So if you are one of those individuals who receives a significant tax refund and says you will invest your refund or pay off your debts that have accumulated when you receive it come tax time, then yes my suggestion would be to consider the following:

  1. Withhold less and contribute more to your Pre-Tax 401K

    • This will both drive down your taxable income and also allow you to be investing more at the same time.

  2. Withhold less and invest more throughout the year

    • If you have maxed out your 401K or do not have a employer provided retirement plan to contribute to, then I would suggest withholding less and taking that money each month to invest as opposed to waiting until April of the following year to invest a lump sum.

  3. Withhold less and pay off high interest bearing debt on a more consistent basis

    **Withhold less meaning, less than you currently are, but still enough to avoid having a significant tax bill come tax time.**

HOWEVER, if you do not plan to invest or payoff debt with that tax refund and you are maxing out your retirement plans or contributing as much as you feel comfortable with throughout the year and have no debt – then withholding more and receiving a significant tax refund could be a great alternative savings account.

I View my Tax Refund as A Short Term Savings Account

Here’s the thing – I understand the consequences around withholding more and having less for myself each paycheck. But let’s not forget, personal finance is personal. I enjoy getting a large refund for three reasons:

  1. I do not invest my refund and I do not have significant debt. I already invest elsewhere throughout the year and am maxing out other retirement options. I also prefer not to invest large sums of money all at once and enjoy having a system in place where I invest monthly.
  2. I like learning to live on less
  3. I like the automation of savings that has been created for me for short term goals without having the ability to dip into it.

So sure, I could have been getting more money each paycheck and transferring that to a savings account. Ok, I missed out on $50 of interest from the bank. But you know what else I missed out on, the opportunity to take it out to spend on something else that wasn’t part of my short term goals or needs. The money wasn’t there and deposited into my account, I was not tempted to spend it elsewhere.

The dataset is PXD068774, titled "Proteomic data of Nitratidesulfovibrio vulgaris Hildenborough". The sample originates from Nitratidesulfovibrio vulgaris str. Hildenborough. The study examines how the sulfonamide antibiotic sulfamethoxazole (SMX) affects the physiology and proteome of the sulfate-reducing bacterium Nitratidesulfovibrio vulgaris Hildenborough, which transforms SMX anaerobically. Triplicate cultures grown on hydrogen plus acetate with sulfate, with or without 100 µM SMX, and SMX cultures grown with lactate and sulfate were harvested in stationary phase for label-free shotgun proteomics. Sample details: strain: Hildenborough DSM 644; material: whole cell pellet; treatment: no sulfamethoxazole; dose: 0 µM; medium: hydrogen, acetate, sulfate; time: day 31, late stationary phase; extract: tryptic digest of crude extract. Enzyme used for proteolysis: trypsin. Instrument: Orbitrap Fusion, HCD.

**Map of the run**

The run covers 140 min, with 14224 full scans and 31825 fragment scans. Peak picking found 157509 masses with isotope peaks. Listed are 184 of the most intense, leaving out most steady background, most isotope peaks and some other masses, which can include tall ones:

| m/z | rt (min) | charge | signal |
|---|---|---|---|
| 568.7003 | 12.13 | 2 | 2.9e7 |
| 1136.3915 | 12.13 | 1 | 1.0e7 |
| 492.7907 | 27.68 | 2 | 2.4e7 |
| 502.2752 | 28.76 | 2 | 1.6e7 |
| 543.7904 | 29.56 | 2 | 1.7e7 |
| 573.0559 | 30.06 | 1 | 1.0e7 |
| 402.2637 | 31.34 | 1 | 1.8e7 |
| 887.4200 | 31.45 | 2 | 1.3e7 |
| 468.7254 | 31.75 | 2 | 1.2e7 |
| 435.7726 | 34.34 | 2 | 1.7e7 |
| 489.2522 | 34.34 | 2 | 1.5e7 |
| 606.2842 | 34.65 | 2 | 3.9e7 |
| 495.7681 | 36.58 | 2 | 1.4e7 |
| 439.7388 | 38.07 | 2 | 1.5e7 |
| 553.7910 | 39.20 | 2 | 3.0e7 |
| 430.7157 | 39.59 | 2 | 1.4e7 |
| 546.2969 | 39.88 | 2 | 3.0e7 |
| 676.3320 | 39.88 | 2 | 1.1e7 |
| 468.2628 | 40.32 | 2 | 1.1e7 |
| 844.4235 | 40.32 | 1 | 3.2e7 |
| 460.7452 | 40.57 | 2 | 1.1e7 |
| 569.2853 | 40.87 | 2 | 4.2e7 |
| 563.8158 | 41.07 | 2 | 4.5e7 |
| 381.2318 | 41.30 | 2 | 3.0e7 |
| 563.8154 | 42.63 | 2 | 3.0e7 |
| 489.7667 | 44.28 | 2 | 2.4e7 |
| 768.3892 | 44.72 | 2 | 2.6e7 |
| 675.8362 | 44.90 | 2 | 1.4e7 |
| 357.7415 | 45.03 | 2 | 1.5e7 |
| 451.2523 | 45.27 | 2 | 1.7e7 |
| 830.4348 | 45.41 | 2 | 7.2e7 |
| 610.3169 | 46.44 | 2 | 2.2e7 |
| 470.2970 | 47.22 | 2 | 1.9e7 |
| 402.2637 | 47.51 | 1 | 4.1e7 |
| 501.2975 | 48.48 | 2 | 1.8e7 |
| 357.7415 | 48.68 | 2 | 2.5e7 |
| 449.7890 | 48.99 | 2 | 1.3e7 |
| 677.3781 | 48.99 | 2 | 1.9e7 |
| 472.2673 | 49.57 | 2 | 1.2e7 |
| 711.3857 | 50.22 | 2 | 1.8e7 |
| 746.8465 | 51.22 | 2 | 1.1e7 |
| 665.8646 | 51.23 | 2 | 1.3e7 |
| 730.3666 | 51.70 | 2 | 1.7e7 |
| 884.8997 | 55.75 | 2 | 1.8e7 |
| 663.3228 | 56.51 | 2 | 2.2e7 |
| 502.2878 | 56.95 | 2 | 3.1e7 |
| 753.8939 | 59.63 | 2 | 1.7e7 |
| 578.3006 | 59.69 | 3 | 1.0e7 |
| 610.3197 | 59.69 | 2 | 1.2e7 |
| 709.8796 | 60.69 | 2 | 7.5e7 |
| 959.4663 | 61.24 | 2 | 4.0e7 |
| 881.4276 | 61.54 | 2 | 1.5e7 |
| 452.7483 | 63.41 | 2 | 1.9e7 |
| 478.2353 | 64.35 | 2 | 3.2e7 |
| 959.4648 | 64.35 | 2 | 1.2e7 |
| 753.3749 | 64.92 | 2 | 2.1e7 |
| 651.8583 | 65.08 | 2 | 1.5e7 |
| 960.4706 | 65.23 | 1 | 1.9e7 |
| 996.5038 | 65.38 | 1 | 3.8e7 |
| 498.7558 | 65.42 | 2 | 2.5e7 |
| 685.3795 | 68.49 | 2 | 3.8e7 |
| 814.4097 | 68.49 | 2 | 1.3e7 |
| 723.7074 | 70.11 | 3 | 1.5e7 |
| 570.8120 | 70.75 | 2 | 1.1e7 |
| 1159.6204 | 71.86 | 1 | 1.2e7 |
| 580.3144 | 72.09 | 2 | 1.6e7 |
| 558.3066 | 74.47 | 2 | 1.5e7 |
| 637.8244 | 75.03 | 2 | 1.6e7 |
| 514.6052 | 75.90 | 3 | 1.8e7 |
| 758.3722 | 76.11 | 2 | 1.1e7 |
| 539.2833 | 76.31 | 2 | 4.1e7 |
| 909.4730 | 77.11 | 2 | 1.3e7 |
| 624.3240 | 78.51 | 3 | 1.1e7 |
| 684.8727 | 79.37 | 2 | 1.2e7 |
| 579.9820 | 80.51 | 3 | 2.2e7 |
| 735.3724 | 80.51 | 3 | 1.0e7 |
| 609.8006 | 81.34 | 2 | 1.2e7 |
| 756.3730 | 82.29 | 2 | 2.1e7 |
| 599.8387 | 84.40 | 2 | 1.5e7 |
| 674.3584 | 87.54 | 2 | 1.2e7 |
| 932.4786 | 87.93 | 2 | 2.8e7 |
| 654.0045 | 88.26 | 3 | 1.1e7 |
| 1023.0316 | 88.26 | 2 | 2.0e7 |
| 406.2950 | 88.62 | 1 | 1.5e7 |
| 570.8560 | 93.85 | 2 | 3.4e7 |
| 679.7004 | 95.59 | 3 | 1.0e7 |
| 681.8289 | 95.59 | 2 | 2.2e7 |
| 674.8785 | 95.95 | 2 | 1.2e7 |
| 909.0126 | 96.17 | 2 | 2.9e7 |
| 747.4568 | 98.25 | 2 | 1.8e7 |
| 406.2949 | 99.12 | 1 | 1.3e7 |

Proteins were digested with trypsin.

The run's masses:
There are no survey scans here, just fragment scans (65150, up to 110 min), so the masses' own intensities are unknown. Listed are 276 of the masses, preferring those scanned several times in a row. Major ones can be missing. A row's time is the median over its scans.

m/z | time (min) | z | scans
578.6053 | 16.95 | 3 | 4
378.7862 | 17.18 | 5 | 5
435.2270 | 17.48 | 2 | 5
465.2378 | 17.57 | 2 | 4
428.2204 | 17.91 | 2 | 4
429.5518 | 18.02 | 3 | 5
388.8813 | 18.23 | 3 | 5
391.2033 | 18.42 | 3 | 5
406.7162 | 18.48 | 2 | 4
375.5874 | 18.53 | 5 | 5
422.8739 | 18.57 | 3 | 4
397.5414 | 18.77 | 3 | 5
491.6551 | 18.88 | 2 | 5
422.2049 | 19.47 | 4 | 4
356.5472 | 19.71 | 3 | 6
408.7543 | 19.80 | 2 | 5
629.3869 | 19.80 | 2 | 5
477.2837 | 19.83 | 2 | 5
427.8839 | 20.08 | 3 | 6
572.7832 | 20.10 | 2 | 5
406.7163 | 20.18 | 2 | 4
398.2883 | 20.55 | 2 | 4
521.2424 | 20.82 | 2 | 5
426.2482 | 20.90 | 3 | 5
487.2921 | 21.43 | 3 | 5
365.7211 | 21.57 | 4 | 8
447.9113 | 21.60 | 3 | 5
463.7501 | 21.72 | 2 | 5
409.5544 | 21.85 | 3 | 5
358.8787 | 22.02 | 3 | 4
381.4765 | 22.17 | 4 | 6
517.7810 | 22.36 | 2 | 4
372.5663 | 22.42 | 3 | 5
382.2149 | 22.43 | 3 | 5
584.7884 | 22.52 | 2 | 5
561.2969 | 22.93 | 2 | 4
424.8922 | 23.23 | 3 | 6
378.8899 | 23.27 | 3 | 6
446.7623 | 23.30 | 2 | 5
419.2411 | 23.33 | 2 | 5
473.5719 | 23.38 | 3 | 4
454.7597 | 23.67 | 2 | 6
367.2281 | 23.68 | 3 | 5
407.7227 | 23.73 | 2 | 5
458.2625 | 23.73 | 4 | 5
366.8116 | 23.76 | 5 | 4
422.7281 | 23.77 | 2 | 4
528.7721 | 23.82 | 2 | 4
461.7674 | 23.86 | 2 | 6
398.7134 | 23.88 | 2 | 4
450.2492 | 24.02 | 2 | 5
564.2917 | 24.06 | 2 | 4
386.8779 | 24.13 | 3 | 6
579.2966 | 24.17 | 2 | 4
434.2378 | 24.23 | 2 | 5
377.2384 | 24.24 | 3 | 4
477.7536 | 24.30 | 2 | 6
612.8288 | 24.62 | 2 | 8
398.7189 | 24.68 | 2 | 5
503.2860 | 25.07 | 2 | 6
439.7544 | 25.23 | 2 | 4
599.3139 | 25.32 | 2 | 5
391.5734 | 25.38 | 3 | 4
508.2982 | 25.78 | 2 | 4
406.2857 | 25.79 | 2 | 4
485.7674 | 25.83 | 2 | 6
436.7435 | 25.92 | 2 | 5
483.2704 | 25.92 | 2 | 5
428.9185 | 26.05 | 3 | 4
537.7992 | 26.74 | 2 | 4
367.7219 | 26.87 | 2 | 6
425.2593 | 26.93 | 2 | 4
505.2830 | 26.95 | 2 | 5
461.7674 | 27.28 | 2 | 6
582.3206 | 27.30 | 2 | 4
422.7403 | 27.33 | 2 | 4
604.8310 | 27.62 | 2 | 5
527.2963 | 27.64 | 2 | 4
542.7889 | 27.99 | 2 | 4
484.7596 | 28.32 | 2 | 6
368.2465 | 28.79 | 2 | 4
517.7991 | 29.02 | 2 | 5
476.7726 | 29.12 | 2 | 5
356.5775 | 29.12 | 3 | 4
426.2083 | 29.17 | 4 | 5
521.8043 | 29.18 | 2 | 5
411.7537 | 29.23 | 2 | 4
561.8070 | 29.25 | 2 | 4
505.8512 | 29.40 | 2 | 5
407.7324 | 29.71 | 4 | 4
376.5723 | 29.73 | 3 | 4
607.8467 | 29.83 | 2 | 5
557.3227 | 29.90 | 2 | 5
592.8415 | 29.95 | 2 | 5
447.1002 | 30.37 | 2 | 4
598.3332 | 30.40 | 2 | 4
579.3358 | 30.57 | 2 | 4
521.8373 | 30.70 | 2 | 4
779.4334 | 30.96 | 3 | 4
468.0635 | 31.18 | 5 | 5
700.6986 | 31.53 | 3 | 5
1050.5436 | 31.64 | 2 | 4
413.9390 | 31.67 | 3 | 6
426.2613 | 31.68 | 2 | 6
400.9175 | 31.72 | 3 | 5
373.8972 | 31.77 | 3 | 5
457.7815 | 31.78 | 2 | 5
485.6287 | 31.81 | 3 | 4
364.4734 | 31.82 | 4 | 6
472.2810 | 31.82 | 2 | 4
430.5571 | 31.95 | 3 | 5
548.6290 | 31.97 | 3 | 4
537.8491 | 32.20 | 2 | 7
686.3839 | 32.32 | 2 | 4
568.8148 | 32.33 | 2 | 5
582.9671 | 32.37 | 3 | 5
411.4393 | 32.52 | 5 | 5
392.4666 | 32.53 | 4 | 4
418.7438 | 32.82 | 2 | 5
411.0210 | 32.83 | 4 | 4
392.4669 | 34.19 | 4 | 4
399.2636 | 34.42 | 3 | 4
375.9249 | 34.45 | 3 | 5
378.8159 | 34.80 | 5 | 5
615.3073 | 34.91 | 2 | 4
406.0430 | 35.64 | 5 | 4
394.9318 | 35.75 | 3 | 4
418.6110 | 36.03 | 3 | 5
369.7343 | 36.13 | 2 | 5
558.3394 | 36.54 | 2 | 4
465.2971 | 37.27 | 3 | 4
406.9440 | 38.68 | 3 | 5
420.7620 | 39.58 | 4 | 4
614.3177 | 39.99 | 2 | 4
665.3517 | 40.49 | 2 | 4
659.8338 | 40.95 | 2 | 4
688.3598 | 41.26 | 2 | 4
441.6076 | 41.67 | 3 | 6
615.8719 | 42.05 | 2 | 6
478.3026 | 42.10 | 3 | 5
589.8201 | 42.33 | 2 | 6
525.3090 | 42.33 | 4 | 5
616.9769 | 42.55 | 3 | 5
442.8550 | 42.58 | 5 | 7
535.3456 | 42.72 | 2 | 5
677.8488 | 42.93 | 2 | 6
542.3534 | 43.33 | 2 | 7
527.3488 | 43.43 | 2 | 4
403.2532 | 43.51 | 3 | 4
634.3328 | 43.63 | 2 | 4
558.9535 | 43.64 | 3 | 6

That is how I have created a discipline for short term savings – through the automation of my withholding.

Examples of short term goals could be – home improvements or renovations, travel and vacation plans, replenishing your peace of mind account or using it as a means to budget out the next 6-12 months.

So long as short term savings rates are at laughably low numbers, I will continue to plan to use my refund for short term savings goals.

Revisiting Your Withholding

There are a few times in your life that you may want to consider revisiting your withholding as a result of a life changing event that will have an impact on your taxes.

  1. Birth of a new child or new dependent
  2. A marriage or divorce throughout the year
  3. Having multiples streams of income or multiple jobs
  4. A significant change in income for you and or your family
  5. You purchased a home

    So if any of the above will be happening for you in 2022, and you have an interest in adjusting your withholding’s, do it now at the beginning of the year so your changes will be reflected for the whole year!

Hope you found this helpful in identifying why you may opt to choose one option vs another and to determine what works best for you and/or your family.

Tune in to more blog posts every Tuesday and Thursday!

Follow @finpoweredfemale for more personal finance, tax, investing and business ownership tips on building wealth with confidence!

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Thank you for being here - I'm Victoria!

I'm a financial advocate, coach, and blogger on a mission to help you build wealth with confidence! 

Having worked closely with countless clients over my 14 year career, I've gained a very deep understanding of money management and effective planning strategies in guiding individuals and families towards financial success. Now, I want to share that wealth of knowledge and insight to empower YOU to take control of their finances, make well-informed decisions, and create a life of abundance without the stress of finances looming over you. I'm so glad you're here!